To tell you the truth, my appetite for discovering new music’s always been rather limited – I’m more than happy to listen to the same song over and over again until I inevitably get sick of it and move on to something else. Though my repertoire’s pretty varied – I’ll listen to most things, from Smashmouth to Beyonce – at the end of the day I’m more than happy to stick to that repertoire, with little incentive to move beyond Youtube playlists and a handful of iTunes purchases.
That is, until I started writing my thesis.
I’m the sort of person who likes listening to instrumental music when I’m writing, but there are only so many times you can listen to the same three soundtrack compilations on Youtube. So, turning to Spotify to meet my music needs seemed like the next logical step, as I’d been using the platform half-heartedly over the past couple of years (the only reason I signed up for an account in the first place was to listen to Coldplay’s demos). However, this more frequent usage has come hand-in-hand with an exponential increase in my exposure to commercials on Spotify.
For the most part, the ads have been more amusing than annoying; they’ve ranged from “work for the Ministry of Defence!” to “subscribe to Spotify Premium today!”. This past Halloween there was a particularly memorable one that saw my calm, instrumental music transition into spooky, menacing laughter without so much as a warning. Seeing as I’ve neither quit my BA nor stopped receiving the ads, it’s safe to say the “generic” Dutch Spotify ads have slightly missed the mark.
But there has been a Spotify ad that’s caught my attention and left me wanting more. This came about in the form of a catchy song snippet that broke the soft piano tones of Alexis Ffrench’s Bluebird. The bass-heavy hook and smokey vocals were overlaid with the lead singer’s voice inviting listeners to “check out our new single”. That band was Editors, the song was the capstone of their best hits album, Black Gold, and I was obsessed. Not only did I listen to the entirety of Black Gold, I binged listened to a bunch of their songs and now have their sixth studio album, Violence, playing on repeat.
I know nothing about Spotify’s ad algorithms, but it wouldn’t surprise me to find out that the band’s advertisement was targeted at me based on my geolocation (you need to select a country if you want to use Spotify). They’ve performed at some of the Netherlands’ most popular festivals in the past, such as Best Kept Secret, Lowlands, and Pinkpop, they’ve held concerts in Amsterdam, and they’ll be performing in The Hague as part of their Black Gold tour (and I’ll probably be getting tickets for that particular concert). However, I’m glad that I was on the receiving end of that ad – something I never thought I’d say – because it led me to discover a fantastic band that I’ve fallen completely in love with, whom I’d never have listened to otherwise. These are the type of ads that I don’t quite mind: non-personalised and non-intrusive ones that come up with products that I’m actually interested in.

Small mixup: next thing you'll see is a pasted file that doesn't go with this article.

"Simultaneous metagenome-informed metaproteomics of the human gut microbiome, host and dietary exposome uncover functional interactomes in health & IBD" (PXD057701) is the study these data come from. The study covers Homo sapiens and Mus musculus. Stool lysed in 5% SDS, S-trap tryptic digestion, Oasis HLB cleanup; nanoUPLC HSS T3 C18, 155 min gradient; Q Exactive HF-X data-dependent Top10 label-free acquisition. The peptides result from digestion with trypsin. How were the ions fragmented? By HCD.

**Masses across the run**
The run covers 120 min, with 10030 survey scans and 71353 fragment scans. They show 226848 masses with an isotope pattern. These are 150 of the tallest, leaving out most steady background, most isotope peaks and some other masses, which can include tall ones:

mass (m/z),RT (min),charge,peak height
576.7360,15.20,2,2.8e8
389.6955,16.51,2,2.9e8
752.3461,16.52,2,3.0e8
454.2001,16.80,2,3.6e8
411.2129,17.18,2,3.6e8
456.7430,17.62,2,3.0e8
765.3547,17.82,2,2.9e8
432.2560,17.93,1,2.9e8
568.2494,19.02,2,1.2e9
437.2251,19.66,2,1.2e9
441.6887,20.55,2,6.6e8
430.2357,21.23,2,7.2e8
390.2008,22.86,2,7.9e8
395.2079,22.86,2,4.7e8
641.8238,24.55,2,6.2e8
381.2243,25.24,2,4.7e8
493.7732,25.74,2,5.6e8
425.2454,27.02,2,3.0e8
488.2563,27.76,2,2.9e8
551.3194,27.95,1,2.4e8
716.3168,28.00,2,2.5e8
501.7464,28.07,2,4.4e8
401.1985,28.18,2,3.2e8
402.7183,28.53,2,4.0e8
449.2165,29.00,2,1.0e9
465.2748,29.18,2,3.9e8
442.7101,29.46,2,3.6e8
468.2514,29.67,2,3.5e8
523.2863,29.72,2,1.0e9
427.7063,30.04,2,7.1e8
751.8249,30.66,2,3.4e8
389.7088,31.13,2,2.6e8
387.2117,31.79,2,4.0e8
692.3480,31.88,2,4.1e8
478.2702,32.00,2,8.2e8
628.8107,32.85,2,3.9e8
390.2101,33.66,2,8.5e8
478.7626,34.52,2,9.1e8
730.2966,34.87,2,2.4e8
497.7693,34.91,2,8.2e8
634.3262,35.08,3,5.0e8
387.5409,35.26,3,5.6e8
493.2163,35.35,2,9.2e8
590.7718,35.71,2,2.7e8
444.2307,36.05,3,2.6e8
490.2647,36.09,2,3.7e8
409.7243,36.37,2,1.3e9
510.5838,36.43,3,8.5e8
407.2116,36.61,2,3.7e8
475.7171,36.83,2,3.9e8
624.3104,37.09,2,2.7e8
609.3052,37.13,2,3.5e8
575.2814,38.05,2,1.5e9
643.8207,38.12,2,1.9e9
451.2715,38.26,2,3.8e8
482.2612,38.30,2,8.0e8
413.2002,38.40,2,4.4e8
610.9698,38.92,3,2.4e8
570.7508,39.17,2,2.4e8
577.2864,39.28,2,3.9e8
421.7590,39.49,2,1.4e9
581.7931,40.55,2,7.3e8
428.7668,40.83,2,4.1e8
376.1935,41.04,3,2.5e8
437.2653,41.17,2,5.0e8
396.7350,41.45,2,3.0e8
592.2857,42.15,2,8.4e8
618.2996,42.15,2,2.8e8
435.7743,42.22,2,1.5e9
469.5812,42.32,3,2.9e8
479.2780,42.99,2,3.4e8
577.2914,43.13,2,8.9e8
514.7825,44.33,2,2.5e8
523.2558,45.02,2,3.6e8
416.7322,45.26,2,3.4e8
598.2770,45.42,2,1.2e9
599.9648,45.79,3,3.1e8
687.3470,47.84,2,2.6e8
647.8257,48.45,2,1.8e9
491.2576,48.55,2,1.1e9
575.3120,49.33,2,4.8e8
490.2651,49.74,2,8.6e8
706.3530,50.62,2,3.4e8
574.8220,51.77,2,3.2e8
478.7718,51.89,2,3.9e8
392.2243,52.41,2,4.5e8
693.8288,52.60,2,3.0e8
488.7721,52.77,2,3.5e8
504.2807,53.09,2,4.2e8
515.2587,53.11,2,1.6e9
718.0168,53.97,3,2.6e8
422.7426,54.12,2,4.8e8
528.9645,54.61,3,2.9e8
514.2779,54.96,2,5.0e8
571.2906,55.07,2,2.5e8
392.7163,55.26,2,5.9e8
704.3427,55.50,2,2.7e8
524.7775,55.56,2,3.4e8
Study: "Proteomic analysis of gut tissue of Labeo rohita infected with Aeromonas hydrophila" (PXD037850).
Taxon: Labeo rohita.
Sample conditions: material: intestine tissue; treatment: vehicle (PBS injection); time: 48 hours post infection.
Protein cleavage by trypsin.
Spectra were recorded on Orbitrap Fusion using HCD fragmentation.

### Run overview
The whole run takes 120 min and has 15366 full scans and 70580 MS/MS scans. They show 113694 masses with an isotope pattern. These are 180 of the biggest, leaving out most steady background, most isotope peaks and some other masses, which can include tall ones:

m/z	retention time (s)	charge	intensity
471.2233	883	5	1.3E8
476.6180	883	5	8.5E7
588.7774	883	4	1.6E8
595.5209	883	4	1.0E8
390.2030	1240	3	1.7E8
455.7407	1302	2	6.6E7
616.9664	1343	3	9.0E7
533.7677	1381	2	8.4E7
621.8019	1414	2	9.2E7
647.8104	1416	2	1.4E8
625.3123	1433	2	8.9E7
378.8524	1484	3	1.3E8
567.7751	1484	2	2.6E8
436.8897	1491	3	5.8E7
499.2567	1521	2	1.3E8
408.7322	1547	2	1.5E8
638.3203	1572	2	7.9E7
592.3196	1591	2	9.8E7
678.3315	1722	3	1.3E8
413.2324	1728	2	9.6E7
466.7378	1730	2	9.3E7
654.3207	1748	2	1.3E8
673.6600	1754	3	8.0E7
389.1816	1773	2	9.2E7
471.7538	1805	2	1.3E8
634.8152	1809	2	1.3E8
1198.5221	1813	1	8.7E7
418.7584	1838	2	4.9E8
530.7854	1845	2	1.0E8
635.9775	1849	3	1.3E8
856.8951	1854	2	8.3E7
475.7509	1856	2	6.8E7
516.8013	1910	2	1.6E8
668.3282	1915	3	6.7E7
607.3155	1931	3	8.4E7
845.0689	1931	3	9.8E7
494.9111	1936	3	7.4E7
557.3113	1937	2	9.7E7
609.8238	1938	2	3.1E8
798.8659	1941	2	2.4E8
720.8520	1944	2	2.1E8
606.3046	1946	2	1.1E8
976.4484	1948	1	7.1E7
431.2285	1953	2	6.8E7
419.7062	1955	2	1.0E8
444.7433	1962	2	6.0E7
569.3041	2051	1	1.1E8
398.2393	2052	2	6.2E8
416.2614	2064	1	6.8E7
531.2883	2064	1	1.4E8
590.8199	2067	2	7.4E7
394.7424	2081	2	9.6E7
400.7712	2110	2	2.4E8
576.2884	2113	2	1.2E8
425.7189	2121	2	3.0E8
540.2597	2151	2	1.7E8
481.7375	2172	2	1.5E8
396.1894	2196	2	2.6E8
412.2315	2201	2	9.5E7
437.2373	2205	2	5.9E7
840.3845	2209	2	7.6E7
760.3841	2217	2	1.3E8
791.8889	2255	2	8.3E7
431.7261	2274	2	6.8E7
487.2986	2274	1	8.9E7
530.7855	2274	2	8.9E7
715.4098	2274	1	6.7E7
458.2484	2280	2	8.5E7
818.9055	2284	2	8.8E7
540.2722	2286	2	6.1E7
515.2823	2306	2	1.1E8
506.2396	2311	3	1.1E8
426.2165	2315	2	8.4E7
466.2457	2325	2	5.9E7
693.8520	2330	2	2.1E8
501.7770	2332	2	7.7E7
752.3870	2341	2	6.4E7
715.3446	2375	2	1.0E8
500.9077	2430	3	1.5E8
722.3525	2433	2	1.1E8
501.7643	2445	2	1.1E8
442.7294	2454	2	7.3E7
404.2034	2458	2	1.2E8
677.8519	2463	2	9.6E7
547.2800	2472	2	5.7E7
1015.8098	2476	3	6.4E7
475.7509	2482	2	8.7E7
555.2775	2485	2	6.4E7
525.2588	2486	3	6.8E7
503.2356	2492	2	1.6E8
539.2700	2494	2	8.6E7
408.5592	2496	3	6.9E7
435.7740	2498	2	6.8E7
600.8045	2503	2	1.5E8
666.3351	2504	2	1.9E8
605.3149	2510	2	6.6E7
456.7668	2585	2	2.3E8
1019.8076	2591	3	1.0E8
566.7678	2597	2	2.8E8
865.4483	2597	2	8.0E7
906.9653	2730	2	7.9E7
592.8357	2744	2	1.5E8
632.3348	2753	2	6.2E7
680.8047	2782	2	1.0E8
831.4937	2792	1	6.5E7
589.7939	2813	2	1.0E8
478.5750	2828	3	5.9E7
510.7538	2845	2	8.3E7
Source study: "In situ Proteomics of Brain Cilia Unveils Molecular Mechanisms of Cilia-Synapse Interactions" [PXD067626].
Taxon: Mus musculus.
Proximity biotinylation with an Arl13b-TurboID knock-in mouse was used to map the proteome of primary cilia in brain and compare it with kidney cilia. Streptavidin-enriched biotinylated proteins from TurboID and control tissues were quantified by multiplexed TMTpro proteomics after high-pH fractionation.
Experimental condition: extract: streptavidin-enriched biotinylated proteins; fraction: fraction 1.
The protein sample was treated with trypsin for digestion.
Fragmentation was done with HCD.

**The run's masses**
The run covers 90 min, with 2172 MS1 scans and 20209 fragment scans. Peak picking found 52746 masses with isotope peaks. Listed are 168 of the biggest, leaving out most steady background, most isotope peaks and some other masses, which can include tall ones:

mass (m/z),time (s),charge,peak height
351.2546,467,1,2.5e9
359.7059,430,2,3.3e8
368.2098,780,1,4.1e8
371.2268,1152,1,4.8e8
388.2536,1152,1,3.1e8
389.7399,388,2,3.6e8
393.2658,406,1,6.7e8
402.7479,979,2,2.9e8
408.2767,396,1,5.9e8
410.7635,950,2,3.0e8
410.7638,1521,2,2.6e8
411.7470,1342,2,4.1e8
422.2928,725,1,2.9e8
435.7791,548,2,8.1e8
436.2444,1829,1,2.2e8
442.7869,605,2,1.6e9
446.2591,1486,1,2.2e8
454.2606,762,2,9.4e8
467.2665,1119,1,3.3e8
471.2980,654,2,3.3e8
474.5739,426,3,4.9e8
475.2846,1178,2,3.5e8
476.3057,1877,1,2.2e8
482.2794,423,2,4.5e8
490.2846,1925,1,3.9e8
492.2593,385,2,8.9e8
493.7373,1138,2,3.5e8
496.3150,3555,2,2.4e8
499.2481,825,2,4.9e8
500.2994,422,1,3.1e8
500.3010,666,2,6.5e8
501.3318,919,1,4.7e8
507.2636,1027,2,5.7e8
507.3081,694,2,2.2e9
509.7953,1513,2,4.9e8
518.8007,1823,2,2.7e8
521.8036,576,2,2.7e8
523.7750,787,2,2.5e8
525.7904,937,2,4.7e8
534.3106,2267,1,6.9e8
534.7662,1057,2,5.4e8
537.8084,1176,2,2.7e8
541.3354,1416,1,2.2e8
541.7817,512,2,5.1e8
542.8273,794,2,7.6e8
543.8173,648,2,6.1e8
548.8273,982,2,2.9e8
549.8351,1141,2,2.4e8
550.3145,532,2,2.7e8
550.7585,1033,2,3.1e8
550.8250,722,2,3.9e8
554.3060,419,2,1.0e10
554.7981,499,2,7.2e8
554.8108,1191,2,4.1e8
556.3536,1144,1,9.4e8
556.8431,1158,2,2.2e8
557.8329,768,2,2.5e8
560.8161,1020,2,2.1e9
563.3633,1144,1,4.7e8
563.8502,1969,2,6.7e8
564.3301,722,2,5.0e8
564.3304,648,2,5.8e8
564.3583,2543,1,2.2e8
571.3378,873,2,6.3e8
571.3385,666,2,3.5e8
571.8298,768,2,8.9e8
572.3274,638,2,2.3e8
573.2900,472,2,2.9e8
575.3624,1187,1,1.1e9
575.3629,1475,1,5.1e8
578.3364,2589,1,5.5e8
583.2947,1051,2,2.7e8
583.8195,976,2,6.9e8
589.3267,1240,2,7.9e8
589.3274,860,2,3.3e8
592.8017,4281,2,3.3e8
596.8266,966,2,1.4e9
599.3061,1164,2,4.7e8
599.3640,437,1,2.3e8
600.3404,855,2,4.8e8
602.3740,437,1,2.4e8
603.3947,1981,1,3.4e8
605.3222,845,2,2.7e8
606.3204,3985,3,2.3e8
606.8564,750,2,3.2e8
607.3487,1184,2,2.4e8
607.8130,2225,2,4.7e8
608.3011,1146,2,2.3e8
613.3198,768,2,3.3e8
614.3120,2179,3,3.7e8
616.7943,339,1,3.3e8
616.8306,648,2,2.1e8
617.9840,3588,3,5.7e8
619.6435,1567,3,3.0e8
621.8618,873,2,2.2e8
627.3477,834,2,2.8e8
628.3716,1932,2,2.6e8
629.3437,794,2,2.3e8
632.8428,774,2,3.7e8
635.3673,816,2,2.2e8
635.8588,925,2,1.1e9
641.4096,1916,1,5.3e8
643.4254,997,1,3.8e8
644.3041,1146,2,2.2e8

And yet, the irony of the situation – I’ve listened to all of Editors’ stuff on their official Youtube channel and not on Spotify because I wanted an uninterrupted listening experience (and that’s so much easier to facilitate on Youtube, because of AdBlock). Truth be told, I don’t see Spotify becoming my go-to streaming service any time soon, because I just don’t see myself using it regularly enough to splurge on a premium account. I’ll remain on the free version, braving the Ministry of Defence’s relentless advertisements and hoping that the ad algorithm will reveal another gem of a band in time.
I’m not saying that I finally gave in to Spotify,,, but I have. After a free month-long trial, I don’t want to go back. I’ll have a listen to the Editors later on